From that point, you should be able to start ejabberd successfully. You can start ejabberd and keep an Elixir console opened with:deploy/ejabberd/bin/ejabberd console
From that console, you can now create the user user1@localhost with password ‘mypass’::ejabberd_auth.try_register("user1", "localhost", "mypass")
If you open an XMPP client, you should now be able to connect with those credentials.
ejabberd can be stopped from the console with::init.stop()
You can run ejabberd in background with:deploy/ejabberd/bin/ejabberd start
At this point, you should be able to reconnect from your client.
If you want to deploy this software on your server, you can copy the compressed release package to your server, uncompress it there and run bin/ejabberd start from the release directory. File should be named: releases/15.07.0/ejabberd.tar.gz
Please note that you need to use the same architecture to build the release than the one you are deploying on. It means if you are deploying on Linux 64-bits, you need to build your service on the same architecture (so, not directly on your OS X laptop, you can use a VM). If you do not do that, the embedded Erlang and ejabberd .so binaries will not work.New release / hot code upgrade
Let’s demonstrate how to make a very basic change in the code, prepare a new release and do a live code update on a running server.
Open the following page in your browser: [http://localhost:5280/http-bind]
This is the info page return by the mod\_http\_bind module. Let’s say we want to replace the string in the code containing “To use HTTP-Bind” with “To use XMPP over BOSH” which sounds more correct.
Open the file src/mod_http_bind.erl and search for “HTTP-Bind” and replace that string with “XMPP over BOSH”.
As your change is ready to deploy, you are ready to increase project version in mix.exs. Increment the version number from 15.07.0 to 15.07.1.
You can now rebuild the project. Compile it to check all is fine:mix compile
You can prepare a release with the upgrade process:MIX_ENV=prod mix release
You can now upgrade the live system. To do that, you need to perform the upgrade not from your build structure, but from the actual target deployment directory. exrm deletes file during the upgrade process that may be used to produce subsequent releases.
So, to upgrade the live production system, you need to do:
Create new dir for release in your original deploy:mkdir -p deploy/ejabberd/releases/15.07.1
Copy the new release file:tar zxvf rel/ejabberd/releases/15.07.1/ejabberd.tar.gz -C deploy/ejabberd
Assuming the server is already running and you do not want to interrupt the existing users, you can launch live code upgrade:deploy/ejabberd/bin/ejabberd upgrade "15.07.1"
ejabberd should upgrade just fine. If you reload the page [http://localhost:5280/http-bind] you should now clearly see your updated text. Note, that only the needed module were reload and no client have been disconnected. The upgrade has been fully live.
However, be careful. Not all upgrade paths are that simple. Depending on how deep your change goes into the internal of ejabberd, preparing the upgrade process maybe become a project in itself, requiring skillfull work.Conclusion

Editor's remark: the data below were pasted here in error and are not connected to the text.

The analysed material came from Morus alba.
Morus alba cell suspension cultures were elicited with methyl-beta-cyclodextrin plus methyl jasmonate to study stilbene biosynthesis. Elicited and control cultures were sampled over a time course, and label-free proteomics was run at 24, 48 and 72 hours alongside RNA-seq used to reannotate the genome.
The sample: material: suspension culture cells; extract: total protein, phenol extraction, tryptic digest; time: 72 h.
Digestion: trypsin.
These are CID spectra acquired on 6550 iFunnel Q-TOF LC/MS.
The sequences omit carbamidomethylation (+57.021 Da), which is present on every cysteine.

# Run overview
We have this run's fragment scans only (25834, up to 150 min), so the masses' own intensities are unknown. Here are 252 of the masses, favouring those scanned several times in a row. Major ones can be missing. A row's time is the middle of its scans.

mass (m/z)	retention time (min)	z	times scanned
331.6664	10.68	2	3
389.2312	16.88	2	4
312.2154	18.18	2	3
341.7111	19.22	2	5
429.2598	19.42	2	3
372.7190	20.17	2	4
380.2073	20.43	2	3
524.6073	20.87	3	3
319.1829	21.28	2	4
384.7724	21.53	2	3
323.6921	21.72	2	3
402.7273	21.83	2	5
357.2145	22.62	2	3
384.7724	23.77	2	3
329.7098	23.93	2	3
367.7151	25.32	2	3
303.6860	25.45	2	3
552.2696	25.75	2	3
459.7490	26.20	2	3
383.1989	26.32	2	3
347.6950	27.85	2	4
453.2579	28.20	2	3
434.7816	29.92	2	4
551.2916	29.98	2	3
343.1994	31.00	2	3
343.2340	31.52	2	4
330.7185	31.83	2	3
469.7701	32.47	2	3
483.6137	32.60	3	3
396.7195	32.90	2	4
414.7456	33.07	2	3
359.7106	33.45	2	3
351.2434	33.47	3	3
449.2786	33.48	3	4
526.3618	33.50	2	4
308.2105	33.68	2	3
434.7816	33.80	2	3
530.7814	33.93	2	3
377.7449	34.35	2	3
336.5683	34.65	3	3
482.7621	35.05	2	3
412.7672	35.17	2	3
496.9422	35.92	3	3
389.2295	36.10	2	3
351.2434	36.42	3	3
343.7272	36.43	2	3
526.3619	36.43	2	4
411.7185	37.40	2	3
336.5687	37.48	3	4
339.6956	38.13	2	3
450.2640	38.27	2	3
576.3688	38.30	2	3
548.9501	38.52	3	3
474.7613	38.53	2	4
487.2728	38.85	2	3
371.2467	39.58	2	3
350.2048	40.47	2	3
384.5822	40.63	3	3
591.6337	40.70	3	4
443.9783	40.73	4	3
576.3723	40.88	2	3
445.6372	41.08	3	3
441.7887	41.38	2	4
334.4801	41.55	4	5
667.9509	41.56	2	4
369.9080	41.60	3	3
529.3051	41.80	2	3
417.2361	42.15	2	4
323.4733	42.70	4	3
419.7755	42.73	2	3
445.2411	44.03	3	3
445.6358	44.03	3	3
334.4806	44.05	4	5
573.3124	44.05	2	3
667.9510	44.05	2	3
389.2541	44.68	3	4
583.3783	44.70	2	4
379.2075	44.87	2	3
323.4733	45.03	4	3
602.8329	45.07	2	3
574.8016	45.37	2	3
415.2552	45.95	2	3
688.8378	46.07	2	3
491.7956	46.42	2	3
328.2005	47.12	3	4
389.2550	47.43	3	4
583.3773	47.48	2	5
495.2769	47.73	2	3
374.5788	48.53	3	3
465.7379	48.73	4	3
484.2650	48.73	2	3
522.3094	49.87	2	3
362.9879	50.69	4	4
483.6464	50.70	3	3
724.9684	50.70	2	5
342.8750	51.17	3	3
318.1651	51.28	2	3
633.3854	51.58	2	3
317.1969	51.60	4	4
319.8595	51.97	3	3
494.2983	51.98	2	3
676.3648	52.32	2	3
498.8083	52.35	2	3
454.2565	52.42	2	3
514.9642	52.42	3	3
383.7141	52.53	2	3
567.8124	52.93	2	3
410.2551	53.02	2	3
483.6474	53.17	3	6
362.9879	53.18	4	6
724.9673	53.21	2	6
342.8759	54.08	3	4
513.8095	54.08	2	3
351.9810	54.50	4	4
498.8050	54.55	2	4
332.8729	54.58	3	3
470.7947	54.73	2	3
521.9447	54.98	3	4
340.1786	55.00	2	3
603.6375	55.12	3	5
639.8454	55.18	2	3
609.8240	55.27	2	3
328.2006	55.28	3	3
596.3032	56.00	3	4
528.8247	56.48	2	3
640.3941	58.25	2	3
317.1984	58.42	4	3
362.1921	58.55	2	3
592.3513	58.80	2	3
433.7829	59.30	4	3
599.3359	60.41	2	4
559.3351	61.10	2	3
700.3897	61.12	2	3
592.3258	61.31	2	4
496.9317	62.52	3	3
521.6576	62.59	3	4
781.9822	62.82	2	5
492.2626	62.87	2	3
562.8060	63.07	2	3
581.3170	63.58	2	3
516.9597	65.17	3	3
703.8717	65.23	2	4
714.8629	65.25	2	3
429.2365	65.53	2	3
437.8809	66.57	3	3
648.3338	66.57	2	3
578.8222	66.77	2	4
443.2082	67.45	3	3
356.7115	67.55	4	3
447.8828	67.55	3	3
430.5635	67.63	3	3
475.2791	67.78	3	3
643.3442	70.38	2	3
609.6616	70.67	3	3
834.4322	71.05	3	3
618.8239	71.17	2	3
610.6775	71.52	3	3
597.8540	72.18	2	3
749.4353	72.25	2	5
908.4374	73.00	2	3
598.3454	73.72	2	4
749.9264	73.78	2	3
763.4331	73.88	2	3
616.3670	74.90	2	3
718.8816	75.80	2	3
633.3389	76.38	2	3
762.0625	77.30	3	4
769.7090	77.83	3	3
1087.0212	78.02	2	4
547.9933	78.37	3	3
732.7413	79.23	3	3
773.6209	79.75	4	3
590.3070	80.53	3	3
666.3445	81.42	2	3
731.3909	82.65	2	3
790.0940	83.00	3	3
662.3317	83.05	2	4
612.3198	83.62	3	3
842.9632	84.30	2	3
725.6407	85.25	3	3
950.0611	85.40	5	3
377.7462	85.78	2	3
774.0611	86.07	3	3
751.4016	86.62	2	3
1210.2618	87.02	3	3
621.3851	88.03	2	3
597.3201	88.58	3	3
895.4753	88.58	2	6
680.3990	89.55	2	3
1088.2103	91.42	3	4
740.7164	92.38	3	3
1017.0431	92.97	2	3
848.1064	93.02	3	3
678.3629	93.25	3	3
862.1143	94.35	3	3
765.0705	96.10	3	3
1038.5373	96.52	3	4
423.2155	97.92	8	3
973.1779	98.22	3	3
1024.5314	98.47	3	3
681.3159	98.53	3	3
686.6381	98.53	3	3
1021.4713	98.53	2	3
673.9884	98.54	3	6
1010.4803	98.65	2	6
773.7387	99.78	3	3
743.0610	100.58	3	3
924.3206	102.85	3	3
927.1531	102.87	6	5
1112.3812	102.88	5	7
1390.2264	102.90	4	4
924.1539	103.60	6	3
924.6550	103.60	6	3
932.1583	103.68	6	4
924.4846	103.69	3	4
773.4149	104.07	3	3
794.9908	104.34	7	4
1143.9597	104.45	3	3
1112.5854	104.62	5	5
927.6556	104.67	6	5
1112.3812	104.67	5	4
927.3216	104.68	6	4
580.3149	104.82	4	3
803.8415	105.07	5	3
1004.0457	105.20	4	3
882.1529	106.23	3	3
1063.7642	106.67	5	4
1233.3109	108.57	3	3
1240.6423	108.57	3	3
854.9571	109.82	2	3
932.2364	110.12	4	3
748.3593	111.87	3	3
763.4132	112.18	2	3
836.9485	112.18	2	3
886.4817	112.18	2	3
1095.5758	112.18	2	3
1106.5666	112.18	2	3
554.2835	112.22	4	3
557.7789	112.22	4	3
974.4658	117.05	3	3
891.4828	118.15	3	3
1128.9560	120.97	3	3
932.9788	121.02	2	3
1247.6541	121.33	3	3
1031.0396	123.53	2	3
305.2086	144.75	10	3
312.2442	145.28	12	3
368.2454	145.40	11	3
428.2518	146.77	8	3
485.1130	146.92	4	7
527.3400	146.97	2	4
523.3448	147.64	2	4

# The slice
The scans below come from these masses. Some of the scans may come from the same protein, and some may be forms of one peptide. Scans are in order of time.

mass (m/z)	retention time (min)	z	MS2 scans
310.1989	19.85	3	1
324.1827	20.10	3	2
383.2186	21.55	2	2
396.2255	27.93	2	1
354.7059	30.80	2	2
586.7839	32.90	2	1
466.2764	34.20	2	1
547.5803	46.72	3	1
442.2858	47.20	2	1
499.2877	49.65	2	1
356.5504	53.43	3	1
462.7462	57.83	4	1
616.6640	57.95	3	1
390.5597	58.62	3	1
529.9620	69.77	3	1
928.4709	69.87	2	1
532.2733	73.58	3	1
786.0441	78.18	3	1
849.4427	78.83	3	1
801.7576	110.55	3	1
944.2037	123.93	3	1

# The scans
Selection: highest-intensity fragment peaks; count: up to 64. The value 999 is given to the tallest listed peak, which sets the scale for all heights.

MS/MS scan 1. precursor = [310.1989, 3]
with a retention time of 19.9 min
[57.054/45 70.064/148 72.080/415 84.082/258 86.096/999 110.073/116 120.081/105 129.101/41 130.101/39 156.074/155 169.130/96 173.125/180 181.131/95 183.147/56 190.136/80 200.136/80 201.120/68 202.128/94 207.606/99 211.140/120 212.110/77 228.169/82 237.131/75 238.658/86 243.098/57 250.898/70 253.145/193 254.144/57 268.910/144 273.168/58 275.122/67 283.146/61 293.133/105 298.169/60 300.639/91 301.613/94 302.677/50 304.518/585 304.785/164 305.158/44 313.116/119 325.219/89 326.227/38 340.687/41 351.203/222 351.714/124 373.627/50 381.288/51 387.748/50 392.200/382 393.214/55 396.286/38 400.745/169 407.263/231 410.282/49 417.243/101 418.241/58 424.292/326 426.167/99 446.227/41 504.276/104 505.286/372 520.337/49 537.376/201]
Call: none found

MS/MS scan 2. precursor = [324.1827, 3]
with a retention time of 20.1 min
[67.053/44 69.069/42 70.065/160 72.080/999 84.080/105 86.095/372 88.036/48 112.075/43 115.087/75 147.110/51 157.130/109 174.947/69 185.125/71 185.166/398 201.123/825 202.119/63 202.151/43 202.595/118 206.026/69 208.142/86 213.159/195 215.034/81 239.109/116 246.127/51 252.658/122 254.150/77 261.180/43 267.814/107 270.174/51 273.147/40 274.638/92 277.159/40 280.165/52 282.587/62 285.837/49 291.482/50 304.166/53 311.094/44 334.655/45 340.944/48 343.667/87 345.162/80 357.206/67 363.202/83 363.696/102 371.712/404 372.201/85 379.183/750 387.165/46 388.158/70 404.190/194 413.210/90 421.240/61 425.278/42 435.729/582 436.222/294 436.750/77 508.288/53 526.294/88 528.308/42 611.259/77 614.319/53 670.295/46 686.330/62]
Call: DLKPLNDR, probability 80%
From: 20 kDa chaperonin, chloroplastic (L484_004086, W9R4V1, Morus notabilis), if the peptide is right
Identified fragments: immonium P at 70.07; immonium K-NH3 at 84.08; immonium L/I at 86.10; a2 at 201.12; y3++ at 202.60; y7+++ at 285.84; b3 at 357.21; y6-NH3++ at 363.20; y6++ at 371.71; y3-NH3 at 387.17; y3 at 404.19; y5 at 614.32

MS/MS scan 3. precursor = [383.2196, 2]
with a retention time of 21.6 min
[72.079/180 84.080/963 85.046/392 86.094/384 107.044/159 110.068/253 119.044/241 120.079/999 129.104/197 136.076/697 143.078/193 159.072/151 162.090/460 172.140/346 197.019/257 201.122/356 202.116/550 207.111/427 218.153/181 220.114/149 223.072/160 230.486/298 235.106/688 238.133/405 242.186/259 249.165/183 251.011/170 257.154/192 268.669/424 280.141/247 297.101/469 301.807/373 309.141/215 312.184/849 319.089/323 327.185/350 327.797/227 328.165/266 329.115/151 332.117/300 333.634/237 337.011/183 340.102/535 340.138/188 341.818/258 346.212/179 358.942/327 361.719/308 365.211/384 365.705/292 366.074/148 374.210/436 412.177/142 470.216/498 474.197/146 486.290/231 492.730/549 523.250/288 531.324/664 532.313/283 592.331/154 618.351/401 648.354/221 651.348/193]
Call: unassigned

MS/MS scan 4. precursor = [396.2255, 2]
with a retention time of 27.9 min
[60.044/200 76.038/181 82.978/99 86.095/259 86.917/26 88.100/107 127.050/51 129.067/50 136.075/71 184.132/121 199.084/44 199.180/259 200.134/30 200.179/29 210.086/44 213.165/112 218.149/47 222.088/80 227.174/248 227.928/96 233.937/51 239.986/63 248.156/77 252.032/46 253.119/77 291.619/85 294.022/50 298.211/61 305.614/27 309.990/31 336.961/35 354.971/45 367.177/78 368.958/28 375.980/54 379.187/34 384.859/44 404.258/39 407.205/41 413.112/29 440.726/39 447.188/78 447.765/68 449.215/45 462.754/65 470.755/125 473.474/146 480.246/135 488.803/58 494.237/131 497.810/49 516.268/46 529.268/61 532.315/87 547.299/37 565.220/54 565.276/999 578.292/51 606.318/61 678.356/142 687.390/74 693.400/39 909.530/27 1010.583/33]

As you have seen, ejabberd is:
This is primarily a bug fix release, which addresses some issues which were recently discovered and improves things here and there. It is compatible to version 0.6.0.
For detailed release notes, you can find the changelog here.
This is an updated version of this post
Oyez Oyez Oyez Swift lovers !
The new pod for XMPPFramework is finally ready !
You are just one pod install away of your next chat application client, in Swift !
The XMPPFramework Podspec was re-written to be fully compatible with Swift, check the full tutorial and download example here.
We are pleased to announce the stable releases of MatriX 2. More about the changes in the v2 version can be found in this blog post
Instead of installers we will use NuGet only for all future MatriX releases. You can find all MatriX NuGet packages here
Sample codes can be found in the Git repository here
All our customers with active support & maintenance can of course upgrade to MatriX 2 for free. Updating existing code bases to MatriX 2 should only take a few minutes. We highly suggest the update because there are many improvements in the MatriX 2 core, and also many new features on our roadmap.
As you may remember, last month we launched a newsletter about all things XMPP, called XMPP Radar. The goal of this newsletter is to inform readers about what has happened in the XMPP world each month.
We are happy to present you the second issue of XMPP Radar, with interesting links from August. You can subscribe to the newsletter, and do not hesitate to tweet XMPP Radar to suggest interesting links for the next issue, at end of September 2015.
Here are the links we found interesting in August:Push Development BBC News Launched a New Major Android and iOS App Release, Powered by Boxcar Push
BBC News app is one of the most popular in the world, with over 40m downloads since it launched. The international version has seen tremendous growth over the past 18 months, with page views up 44% to nearly half a billion per month. At ProcessOne, we are proud to be the project’s Push Notifications delivery partner.XMPP Development Converse.js 0.9.5 Released